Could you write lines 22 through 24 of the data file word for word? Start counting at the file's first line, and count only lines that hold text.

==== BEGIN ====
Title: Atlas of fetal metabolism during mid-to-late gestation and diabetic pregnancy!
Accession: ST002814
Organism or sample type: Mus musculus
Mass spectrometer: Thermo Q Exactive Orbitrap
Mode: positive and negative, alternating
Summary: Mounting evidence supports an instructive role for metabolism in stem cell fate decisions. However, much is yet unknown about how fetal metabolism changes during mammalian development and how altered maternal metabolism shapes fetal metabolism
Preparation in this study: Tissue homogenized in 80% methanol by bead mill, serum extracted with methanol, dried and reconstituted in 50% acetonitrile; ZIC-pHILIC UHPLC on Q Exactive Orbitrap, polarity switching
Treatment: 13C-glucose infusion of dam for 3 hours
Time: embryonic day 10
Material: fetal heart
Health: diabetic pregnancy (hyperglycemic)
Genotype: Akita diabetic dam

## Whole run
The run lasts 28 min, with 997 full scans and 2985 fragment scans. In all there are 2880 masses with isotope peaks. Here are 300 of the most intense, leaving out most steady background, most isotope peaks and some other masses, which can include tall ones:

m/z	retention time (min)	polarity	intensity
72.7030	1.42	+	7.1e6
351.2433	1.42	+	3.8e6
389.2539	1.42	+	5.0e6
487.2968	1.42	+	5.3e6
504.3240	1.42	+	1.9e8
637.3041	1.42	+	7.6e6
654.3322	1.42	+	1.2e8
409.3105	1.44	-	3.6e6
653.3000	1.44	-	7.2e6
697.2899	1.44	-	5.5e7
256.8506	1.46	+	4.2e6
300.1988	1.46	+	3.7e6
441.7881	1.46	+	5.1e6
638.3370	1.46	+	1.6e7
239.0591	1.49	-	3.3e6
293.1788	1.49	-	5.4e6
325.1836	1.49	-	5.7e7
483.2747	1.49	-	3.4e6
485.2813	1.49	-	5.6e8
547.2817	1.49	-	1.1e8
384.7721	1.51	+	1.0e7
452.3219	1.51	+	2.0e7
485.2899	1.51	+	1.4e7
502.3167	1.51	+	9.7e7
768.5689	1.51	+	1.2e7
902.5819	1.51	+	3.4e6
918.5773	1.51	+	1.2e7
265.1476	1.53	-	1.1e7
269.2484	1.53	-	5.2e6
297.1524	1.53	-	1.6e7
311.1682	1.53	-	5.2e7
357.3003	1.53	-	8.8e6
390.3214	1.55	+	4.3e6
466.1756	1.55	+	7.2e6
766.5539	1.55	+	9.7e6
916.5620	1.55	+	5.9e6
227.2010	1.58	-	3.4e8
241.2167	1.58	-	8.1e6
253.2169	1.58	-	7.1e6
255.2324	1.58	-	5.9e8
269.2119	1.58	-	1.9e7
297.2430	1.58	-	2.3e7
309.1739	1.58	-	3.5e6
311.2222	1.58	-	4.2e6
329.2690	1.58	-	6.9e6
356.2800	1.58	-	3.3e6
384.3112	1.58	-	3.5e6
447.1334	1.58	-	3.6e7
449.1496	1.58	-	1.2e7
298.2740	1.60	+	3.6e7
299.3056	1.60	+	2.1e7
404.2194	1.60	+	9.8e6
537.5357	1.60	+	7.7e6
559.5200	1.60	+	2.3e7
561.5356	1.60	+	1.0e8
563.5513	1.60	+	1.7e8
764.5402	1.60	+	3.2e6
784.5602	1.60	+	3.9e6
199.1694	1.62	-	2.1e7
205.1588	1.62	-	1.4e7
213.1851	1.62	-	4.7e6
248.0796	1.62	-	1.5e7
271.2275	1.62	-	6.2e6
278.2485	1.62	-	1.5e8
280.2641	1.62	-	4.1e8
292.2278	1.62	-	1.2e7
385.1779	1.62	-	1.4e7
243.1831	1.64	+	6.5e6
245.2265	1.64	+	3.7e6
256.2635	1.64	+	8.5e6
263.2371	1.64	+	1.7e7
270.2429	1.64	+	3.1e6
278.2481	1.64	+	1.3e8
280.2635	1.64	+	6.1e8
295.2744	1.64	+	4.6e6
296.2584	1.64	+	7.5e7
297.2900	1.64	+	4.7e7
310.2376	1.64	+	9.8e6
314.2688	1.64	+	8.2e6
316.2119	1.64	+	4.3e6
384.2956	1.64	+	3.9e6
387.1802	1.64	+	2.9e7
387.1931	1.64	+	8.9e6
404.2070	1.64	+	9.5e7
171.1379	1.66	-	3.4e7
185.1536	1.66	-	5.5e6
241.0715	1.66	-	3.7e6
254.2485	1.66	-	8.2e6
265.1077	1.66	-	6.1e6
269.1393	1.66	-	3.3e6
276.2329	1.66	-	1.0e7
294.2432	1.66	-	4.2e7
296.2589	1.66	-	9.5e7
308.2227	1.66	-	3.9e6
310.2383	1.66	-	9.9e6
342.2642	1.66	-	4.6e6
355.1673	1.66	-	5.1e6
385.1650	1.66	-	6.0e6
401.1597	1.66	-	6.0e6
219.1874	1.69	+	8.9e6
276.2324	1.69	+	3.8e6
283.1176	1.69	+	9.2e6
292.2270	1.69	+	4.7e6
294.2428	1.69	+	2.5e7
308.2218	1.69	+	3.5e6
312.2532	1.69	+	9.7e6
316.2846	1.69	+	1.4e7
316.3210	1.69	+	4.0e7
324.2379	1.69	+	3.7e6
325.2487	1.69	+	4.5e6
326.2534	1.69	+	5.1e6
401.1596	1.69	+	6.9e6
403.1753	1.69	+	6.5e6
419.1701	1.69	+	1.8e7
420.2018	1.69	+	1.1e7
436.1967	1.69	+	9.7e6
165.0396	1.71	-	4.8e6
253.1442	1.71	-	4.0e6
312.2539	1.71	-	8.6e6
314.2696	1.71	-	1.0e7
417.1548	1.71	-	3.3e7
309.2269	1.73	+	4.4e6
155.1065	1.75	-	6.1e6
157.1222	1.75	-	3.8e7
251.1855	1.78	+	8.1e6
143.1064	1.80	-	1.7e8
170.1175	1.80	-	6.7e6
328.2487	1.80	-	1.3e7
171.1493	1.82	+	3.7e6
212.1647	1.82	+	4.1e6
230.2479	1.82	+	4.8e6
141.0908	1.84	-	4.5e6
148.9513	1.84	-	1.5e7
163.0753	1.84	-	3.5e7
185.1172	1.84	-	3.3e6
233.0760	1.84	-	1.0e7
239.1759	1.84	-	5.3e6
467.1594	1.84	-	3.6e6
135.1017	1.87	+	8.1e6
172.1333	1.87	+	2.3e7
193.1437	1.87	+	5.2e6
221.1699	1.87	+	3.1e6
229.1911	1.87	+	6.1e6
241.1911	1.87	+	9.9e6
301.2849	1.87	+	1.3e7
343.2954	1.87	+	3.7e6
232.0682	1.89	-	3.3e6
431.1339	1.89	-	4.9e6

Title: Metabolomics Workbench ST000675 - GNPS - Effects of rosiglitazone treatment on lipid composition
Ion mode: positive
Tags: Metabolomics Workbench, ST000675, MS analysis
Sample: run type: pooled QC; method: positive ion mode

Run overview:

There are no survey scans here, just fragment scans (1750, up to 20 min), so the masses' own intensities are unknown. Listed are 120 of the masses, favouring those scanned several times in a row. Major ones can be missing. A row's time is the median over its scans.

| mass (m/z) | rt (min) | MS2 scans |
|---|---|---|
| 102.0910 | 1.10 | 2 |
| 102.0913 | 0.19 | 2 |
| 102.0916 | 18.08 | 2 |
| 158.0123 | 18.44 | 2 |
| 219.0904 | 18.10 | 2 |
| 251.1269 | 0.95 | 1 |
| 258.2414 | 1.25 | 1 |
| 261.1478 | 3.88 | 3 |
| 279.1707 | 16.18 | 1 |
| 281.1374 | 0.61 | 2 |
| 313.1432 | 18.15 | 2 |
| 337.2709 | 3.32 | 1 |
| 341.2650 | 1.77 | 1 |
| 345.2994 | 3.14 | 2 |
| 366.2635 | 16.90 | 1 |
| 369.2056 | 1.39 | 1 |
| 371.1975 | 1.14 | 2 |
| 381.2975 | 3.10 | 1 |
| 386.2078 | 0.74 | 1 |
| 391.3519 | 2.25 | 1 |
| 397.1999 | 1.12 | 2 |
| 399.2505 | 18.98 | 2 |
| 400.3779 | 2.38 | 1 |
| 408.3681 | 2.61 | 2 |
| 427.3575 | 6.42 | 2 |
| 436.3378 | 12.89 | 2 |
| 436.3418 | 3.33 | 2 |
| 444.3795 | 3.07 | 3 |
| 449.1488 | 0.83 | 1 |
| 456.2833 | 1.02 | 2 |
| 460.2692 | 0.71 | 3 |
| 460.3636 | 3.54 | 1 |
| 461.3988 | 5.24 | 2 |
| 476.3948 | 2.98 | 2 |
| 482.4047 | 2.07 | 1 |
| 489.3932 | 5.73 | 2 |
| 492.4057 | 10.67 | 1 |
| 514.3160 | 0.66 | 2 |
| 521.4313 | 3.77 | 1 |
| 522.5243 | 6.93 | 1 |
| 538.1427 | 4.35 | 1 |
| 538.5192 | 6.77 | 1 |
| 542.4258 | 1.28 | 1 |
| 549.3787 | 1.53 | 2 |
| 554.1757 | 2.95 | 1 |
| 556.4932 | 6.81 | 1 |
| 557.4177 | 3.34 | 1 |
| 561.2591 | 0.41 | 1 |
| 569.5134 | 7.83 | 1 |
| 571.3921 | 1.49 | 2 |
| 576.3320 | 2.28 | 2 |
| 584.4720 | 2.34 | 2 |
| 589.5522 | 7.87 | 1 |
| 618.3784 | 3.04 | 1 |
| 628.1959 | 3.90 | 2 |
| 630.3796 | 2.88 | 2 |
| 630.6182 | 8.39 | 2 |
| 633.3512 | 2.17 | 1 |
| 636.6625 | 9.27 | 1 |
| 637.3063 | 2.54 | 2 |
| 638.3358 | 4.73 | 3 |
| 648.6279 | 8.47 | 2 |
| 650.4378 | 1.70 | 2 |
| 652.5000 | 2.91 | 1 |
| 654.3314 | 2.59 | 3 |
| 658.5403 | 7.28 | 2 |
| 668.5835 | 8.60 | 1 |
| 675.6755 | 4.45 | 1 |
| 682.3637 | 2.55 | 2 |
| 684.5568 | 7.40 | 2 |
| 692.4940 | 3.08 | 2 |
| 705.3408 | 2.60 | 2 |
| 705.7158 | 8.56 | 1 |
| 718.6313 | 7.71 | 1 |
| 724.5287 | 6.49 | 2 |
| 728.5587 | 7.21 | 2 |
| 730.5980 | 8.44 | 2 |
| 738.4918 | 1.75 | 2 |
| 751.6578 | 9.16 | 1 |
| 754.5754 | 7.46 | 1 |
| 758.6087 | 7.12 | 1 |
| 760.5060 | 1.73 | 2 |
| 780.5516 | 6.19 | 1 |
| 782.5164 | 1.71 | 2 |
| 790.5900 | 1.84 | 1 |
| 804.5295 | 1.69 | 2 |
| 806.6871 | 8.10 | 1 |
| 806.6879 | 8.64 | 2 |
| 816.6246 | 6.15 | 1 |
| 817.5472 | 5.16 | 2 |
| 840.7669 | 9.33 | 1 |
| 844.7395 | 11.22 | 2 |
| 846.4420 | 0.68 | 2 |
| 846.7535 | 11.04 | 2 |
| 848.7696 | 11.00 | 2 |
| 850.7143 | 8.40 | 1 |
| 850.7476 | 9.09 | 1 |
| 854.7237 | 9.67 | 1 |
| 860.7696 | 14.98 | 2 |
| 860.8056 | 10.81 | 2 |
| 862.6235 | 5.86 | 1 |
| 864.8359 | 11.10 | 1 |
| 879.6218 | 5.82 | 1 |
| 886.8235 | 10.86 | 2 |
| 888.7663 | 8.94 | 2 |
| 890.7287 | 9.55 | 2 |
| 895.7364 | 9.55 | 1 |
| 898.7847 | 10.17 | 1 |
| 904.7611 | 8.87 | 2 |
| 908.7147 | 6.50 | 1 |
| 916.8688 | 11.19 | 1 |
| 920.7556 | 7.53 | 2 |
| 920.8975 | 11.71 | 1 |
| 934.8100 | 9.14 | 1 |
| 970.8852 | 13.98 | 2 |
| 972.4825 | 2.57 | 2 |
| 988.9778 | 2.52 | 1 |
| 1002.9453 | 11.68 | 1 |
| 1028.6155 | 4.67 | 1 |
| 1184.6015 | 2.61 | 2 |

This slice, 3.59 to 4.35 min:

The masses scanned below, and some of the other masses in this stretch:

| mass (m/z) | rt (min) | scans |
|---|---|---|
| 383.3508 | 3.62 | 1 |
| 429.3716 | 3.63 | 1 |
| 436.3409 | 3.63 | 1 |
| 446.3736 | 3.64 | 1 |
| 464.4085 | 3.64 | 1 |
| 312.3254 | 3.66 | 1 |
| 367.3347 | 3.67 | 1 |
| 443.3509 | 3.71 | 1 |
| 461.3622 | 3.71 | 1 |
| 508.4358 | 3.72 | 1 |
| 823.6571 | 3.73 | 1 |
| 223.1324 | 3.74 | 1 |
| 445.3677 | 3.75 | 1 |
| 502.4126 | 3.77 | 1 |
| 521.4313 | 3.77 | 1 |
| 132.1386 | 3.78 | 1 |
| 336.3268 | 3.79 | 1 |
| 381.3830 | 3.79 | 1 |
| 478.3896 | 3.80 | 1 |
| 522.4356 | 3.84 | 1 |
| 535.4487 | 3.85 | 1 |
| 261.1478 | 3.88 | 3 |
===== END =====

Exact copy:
654.3322	1.42	+	1.2e8
409.3105	1.44	-	3.6e6
653.3000	1.44	-	7.2e6